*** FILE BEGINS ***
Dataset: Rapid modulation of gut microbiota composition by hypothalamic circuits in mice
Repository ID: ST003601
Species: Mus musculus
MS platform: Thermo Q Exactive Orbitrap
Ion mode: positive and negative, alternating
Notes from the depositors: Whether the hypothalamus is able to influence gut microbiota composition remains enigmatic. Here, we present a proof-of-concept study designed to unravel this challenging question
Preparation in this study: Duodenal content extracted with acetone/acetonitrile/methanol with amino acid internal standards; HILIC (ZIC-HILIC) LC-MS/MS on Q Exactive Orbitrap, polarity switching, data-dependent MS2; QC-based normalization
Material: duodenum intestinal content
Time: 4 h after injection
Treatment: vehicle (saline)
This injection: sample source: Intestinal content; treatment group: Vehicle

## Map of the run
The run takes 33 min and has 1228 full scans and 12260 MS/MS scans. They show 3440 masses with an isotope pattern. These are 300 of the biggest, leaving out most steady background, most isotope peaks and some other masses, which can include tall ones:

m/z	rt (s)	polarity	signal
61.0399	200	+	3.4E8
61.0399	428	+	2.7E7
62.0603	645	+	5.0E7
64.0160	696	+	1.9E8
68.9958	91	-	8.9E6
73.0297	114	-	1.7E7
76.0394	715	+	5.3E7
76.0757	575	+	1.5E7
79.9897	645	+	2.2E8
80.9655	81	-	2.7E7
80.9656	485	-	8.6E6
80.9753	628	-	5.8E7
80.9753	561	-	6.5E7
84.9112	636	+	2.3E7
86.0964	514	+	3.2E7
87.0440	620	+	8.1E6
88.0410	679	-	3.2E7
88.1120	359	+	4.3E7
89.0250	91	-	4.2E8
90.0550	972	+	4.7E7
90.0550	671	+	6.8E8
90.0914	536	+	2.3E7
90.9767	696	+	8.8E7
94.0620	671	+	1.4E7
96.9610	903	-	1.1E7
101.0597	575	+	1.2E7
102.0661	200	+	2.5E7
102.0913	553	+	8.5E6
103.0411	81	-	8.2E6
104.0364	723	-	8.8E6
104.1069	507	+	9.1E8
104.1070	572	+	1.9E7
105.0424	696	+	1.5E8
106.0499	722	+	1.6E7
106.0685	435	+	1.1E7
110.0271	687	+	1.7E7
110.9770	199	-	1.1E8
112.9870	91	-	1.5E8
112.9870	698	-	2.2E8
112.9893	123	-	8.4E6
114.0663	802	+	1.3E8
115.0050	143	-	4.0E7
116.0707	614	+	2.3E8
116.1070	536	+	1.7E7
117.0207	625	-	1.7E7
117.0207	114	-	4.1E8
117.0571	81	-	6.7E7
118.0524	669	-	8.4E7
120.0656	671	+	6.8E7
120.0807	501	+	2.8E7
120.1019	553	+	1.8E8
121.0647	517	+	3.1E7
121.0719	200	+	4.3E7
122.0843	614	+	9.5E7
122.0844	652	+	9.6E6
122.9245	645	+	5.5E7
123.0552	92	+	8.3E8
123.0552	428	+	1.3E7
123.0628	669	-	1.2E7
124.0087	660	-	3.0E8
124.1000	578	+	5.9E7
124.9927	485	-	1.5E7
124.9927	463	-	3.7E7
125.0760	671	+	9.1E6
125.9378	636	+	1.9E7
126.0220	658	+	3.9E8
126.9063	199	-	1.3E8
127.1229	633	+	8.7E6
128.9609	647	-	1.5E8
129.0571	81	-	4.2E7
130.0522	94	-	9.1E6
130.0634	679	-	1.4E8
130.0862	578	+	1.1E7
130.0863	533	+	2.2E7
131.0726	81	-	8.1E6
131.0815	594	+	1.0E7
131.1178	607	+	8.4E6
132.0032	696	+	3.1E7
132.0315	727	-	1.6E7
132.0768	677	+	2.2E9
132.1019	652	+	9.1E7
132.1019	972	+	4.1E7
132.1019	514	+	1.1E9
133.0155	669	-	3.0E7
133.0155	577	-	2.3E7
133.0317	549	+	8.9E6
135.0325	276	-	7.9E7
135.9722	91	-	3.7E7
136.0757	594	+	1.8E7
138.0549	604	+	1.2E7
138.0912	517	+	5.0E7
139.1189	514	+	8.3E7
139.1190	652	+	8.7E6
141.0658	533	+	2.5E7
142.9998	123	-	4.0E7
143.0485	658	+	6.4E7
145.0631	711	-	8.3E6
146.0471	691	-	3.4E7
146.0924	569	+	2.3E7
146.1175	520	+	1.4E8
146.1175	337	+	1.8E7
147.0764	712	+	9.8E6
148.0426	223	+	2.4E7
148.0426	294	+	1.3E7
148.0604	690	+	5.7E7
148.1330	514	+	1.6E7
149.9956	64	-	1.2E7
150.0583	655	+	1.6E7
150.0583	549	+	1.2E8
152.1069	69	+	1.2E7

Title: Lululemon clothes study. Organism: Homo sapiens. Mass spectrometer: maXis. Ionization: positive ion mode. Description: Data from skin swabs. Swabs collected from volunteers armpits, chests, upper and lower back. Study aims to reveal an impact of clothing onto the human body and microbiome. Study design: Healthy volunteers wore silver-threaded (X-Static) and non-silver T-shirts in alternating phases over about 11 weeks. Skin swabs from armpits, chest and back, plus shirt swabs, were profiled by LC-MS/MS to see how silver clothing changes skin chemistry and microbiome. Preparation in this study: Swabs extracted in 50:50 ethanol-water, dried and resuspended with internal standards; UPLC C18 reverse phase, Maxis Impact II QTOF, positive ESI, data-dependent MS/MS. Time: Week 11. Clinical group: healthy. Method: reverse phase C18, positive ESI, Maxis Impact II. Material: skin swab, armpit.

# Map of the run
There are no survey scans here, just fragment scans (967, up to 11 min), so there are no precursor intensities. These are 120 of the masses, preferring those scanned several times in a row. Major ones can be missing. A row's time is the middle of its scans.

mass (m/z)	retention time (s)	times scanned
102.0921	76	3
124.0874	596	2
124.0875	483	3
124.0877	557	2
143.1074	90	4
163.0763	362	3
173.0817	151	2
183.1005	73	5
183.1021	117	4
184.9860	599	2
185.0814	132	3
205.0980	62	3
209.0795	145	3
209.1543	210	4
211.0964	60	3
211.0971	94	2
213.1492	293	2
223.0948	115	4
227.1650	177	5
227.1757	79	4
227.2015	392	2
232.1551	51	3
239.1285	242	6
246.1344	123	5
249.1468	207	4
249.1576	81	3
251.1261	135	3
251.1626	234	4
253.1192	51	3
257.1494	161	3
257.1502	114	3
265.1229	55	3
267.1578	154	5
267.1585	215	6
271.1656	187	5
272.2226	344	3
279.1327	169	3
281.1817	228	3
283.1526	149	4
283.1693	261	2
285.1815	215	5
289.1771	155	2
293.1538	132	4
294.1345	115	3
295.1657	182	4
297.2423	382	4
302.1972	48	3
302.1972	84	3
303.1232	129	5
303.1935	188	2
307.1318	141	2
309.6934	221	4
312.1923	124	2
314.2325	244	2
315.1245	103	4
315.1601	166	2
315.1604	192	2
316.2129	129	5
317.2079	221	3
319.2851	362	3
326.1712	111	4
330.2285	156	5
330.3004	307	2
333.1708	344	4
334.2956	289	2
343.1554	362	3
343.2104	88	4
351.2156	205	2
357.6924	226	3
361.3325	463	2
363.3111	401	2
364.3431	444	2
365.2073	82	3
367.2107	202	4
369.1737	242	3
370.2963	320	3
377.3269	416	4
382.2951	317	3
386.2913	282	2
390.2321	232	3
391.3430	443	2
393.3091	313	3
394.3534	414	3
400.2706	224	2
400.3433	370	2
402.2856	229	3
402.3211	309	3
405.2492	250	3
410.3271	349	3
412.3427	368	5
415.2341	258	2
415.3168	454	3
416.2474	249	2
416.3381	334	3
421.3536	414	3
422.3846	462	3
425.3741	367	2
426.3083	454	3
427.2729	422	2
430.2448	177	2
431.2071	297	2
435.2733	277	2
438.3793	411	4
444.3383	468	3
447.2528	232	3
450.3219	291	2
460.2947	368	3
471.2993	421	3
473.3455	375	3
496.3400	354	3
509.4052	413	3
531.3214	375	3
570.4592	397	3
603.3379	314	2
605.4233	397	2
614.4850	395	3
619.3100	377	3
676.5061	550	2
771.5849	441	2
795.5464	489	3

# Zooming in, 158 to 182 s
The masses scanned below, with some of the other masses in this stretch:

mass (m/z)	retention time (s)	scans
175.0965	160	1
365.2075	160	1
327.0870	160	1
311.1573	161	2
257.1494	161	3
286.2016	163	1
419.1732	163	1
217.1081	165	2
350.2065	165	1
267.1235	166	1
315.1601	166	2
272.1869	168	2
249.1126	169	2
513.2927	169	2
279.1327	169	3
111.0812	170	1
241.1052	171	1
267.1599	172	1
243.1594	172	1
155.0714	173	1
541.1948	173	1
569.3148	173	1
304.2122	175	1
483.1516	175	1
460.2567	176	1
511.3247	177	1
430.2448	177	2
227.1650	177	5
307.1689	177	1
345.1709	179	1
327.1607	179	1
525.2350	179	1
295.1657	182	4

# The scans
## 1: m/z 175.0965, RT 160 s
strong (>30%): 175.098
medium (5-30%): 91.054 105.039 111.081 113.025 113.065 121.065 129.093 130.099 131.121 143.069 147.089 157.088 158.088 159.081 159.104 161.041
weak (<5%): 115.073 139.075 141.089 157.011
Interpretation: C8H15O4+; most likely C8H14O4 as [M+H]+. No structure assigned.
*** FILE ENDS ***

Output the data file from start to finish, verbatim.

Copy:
Dataset: Rapid modulation of gut microbiota composition by hypothalamic circuits in mice
Repository ID: ST003601
Species: Mus musculus
MS platform: Thermo Q Exactive Orbitrap
Ion mode: positive and negative, alternating
Notes from the depositors: Whether the hypothalamus is able to influence gut microbiota composition remains enigmatic. Here, we present a proof-of-concept study designed to unravel this challenging question
Preparation in this study: Duodenal content extracted with acetone/acetonitrile/methanol with amino acid internal standards; HILIC (ZIC-HILIC) LC-MS/MS on Q Exactive Orbitrap, polarity switching, data-dependent MS2; QC-based normalization
Material: duodenum intestinal content
Time: 4 h after injection
Treatment: vehicle (saline)
This injection: sample source: Intestinal content; treatment group: Vehicle

## Map of the run
The run takes 33 min and has 1228 full scans and 12260 MS/MS scans. They show 3440 masses with an isotope pattern. These are 300 of the biggest, leaving out most steady background, most isotope peaks and some other masses, which can include tall ones:

m/z	rt (s)	polarity	signal
61.0399	200	+	3.4E8
61.0399	428	+	2.7E7
62.0603	645	+	5.0E7
64.0160	696	+	1.9E8
68.9958	91	-	8.9E6
73.0297	114	-	1.7E7
76.0394	715	+	5.3E7
76.0757	575	+	1.5E7
79.9897	645	+	2.2E8
80.9655	81	-	2.7E7
80.9656	485	-	8.6E6
80.9753	628	-	5.8E7
80.9753	561	-	6.5E7
84.9112	636	+	2.3E7
86.0964	514	+	3.2E7
87.0440	620	+	8.1E6
88.0410	679	-	3.2E7
88.1120	359	+	4.3E7
89.0250	91	-	4.2E8
90.0550	972	+	4.7E7
90.0550	671	+	6.8E8
90.0914	536	+	2.3E7
90.9767	696	+	8.8E7
94.0620	671	+	1.4E7
96.9610	903	-	1.1E7
101.0597	575	+	1.2E7
102.0661	200	+	2.5E7
102.0913	553	+	8.5E6
103.0411	81	-	8.2E6
104.0364	723	-	8.8E6
104.1069	507	+	9.1E8
104.1070	572	+	1.9E7
105.0424	696	+	1.5E8
106.0499	722	+	1.6E7
106.0685	435	+	1.1E7
110.0271	687	+	1.7E7
110.9770	199	-	1.1E8
112.9870	91	-	1.5E8
112.9870	698	-	2.2E8
112.9893	123	-	8.4E6
114.0663	802	+	1.3E8
115.0050	143	-	4.0E7
116.0707	614	+	2.3E8
116.1070	536	+	1.7E7
117.0207	625	-	1.7E7
117.0207	114	-	4.1E8
117.0571	81	-	6.7E7
118.0524	669	-	8.4E7
120.0656	671	+	6.8E7
120.0807	501	+	2.8E7
120.1019	553	+	1.8E8
121.0647	517	+	3.1E7
121.0719	200	+	4.3E7
122.0843	614	+	9.5E7
122.0844	652	+	9.6E6
122.9245	645	+	5.5E7
123.0552	92	+	8.3E8
123.0552	428	+	1.3E7
123.0628	669	-	1.2E7
124.0087	660	-	3.0E8
124.1000	578	+	5.9E7
124.9927	485	-	1.5E7
124.9927	463	-	3.7E7
125.0760	671	+	9.1E6
125.9378	636	+	1.9E7
126.0220	658	+	3.9E8
126.9063	199	-	1.3E8
127.1229	633	+	8.7E6
128.9609	647	-	1.5E8
129.0571	81	-	4.2E7
130.0522	94	-	9.1E6
130.0634	679	-	1.4E8
130.0862	578	+	1.1E7
130.0863	533	+	2.2E7
131.0726	81	-	8.1E6
131.0815	594	+	1.0E7
131.1178	607	+	8.4E6
132.0032	696	+	3.1E7
132.0315	727	-	1.6E7
132.0768	677	+	2.2E9
132.1019	652	+	9.1E7
132.1019	972	+	4.1E7
132.1019	514	+	1.1E9
133.0155	669	-	3.0E7
133.0155	577	-	2.3E7
133.0317	549	+	8.9E6
135.0325	276	-	7.9E7
135.9722	91	-	3.7E7
136.0757	594	+	1.8E7
138.0549	604	+	1.2E7
138.0912	517	+	5.0E7
139.1189	514	+	8.3E7
139.1190	652	+	8.7E6
141.0658	533	+	2.5E7
142.9998	123	-	4.0E7
143.0485	658	+	6.4E7
145.0631	711	-	8.3E6
146.0471	691	-	3.4E7
146.0924	569	+	2.3E7
146.1175	520	+	1.4E8
146.1175	337	+	1.8E7
147.0764	712	+	9.8E6
148.0426	223	+	2.4E7
148.0426	294	+	1.3E7
148.0604	690	+	5.7E7
148.1330	514	+	1.6E7
149.9956	64	-	1.2E7
150.0583	655	+	1.6E7
150.0583	549	+	1.2E8
152.1069	69	+	1.2E7

Title: Lululemon clothes study. Organism: Homo sapiens. Mass spectrometer: maXis. Ionization: positive ion mode. Description: Data from skin swabs. Swabs collected from volunteers armpits, chests, upper and lower back. Study aims to reveal an impact of clothing onto the human body and microbiome. Study design: Healthy volunteers wore silver-threaded (X-Static) and non-silver T-shirts in alternating phases over about 11 weeks. Skin swabs from armpits, chest and back, plus shirt swabs, were profiled by LC-MS/MS to see how silver clothing changes skin chemistry and microbiome. Preparation in this study: Swabs extracted in 50:50 ethanol-water, dried and resuspended with internal standards; UPLC C18 reverse phase, Maxis Impact II QTOF, positive ESI, data-dependent MS/MS. Time: Week 11. Clinical group: healthy. Method: reverse phase C18, positive ESI, Maxis Impact II. Material: skin swab, armpit.

# Map of the run
There are no survey scans here, just fragment scans (967, up to 11 min), so there are no precursor intensities. These are 120 of the masses, preferring those scanned several times in a row. Major ones can be missing. A row's time is the middle of its scans.

mass (m/z)	retention time (s)	times scanned
102.0921	76	3
124.0874	596	2
124.0875	483	3
124.0877	557	2
143.1074	90	4
163.0763	362	3
173.0817	151	2
183.1005	73	5
183.1021	117	4
184.9860	599	2
185.0814	132	3
205.0980	62	3
209.0795	145	3
209.1543	210	4
211.0964	60	3
211.0971	94	2
213.1492	293	2
223.0948	115	4
227.1650	177	5
227.1757	79	4
227.2015	392	2
232.1551	51	3
239.1285	242	6
246.1344	123	5
249.1468	207	4
249.1576	81	3
251.1261	135	3
251.1626	234	4
253.1192	51	3
257.1494	161	3
257.1502	114	3
265.1229	55	3
267.1578	154	5
267.1585	215	6
271.1656	187	5
272.2226	344	3
279.1327	169	3
281.1817	228	3
283.1526	149	4
283.1693	261	2
285.1815	215	5
289.1771	155	2
293.1538	132	4
294.1345	115	3
295.1657	182	4
297.2423	382	4
302.1972	48	3
302.1972	84	3
303.1232	129	5
303.1935	188	2
307.1318	141	2
309.6934	221	4
312.1923	124	2
314.2325	244	2
315.1245	103	4
315.1601	166	2
315.1604	192	2
316.2129	129	5
317.2079	221	3
319.2851	362	3
326.1712	111	4
330.2285	156	5
330.3004	307	2
333.1708	344	4
334.2956	289	2
343.1554	362	3
343.2104	88	4
351.2156	205	2
357.6924	226	3
361.3325	463	2
363.3111	401	2
364.3431	444	2
365.2073	82	3
367.2107	202	4
369.1737	242	3
370.2963	320	3
377.3269	416	4
382.2951	317	3
386.2913	282	2
390.2321	232	3
391.3430	443	2
393.3091	313	3
394.3534	414	3
400.2706	224	2
400.3433	370	2
402.2856	229	3
402.3211	309	3
405.2492	250	3
410.3271	349	3
412.3427	368	5
415.2341	258	2
415.3168	454	3
416.2474	249	2
416.3381	334	3
421.3536	414	3
422.3846	462	3
425.3741	367	2
426.3083	454	3
427.2729	422	2
430.2448	177	2
431.2071	297	2
435.2733	277	2
438.3793	411	4
444.3383	468	3
447.2528	232	3
450.3219	291	2
460.2947	368	3
471.2993	421	3
473.3455	375	3
496.3400	354	3
509.4052	413	3
531.3214	375	3
570.4592	397	3
603.3379	314	2
605.4233	397	2
614.4850	395	3
619.3100	377	3
676.5061	550	2
771.5849	441	2
795.5464	489	3

# Zooming in, 158 to 182 s
The masses scanned below, with some of the other masses in this stretch:

mass (m/z)	retention time (s)	scans
175.0965	160	1
365.2075	160	1
327.0870	160	1
311.1573	161	2
257.1494	161	3
286.2016	163	1
419.1732	163	1
217.1081	165	2
350.2065	165	1
267.1235	166	1
315.1601	166	2
272.1869	168	2
249.1126	169	2
513.2927	169	2
279.1327	169	3
111.0812	170	1
241.1052	171	1
267.1599	172	1
243.1594	172	1
155.0714	173	1
541.1948	173	1
569.3148	173	1
304.2122	175	1
483.1516	175	1
460.2567	176	1
511.3247	177	1
430.2448	177	2
227.1650	177	5
307.1689	177	1
345.1709	179	1
327.1607	179	1
525.2350	179	1
295.1657	182	4

# The scans
## 1: m/z 175.0965, RT 160 s
strong (>30%): 175.098
medium (5-30%): 91.054 105.039 111.081 113.025 113.065 121.065 129.093 130.099 131.121 143.069 147.089 157.088 158.088 159.081 159.104 161.041
weak (<5%): 115.073 139.075 141.089 157.011
Interpretation: C8H15O4+; most likely C8H14O4 as [M+H]+. No structure assigned.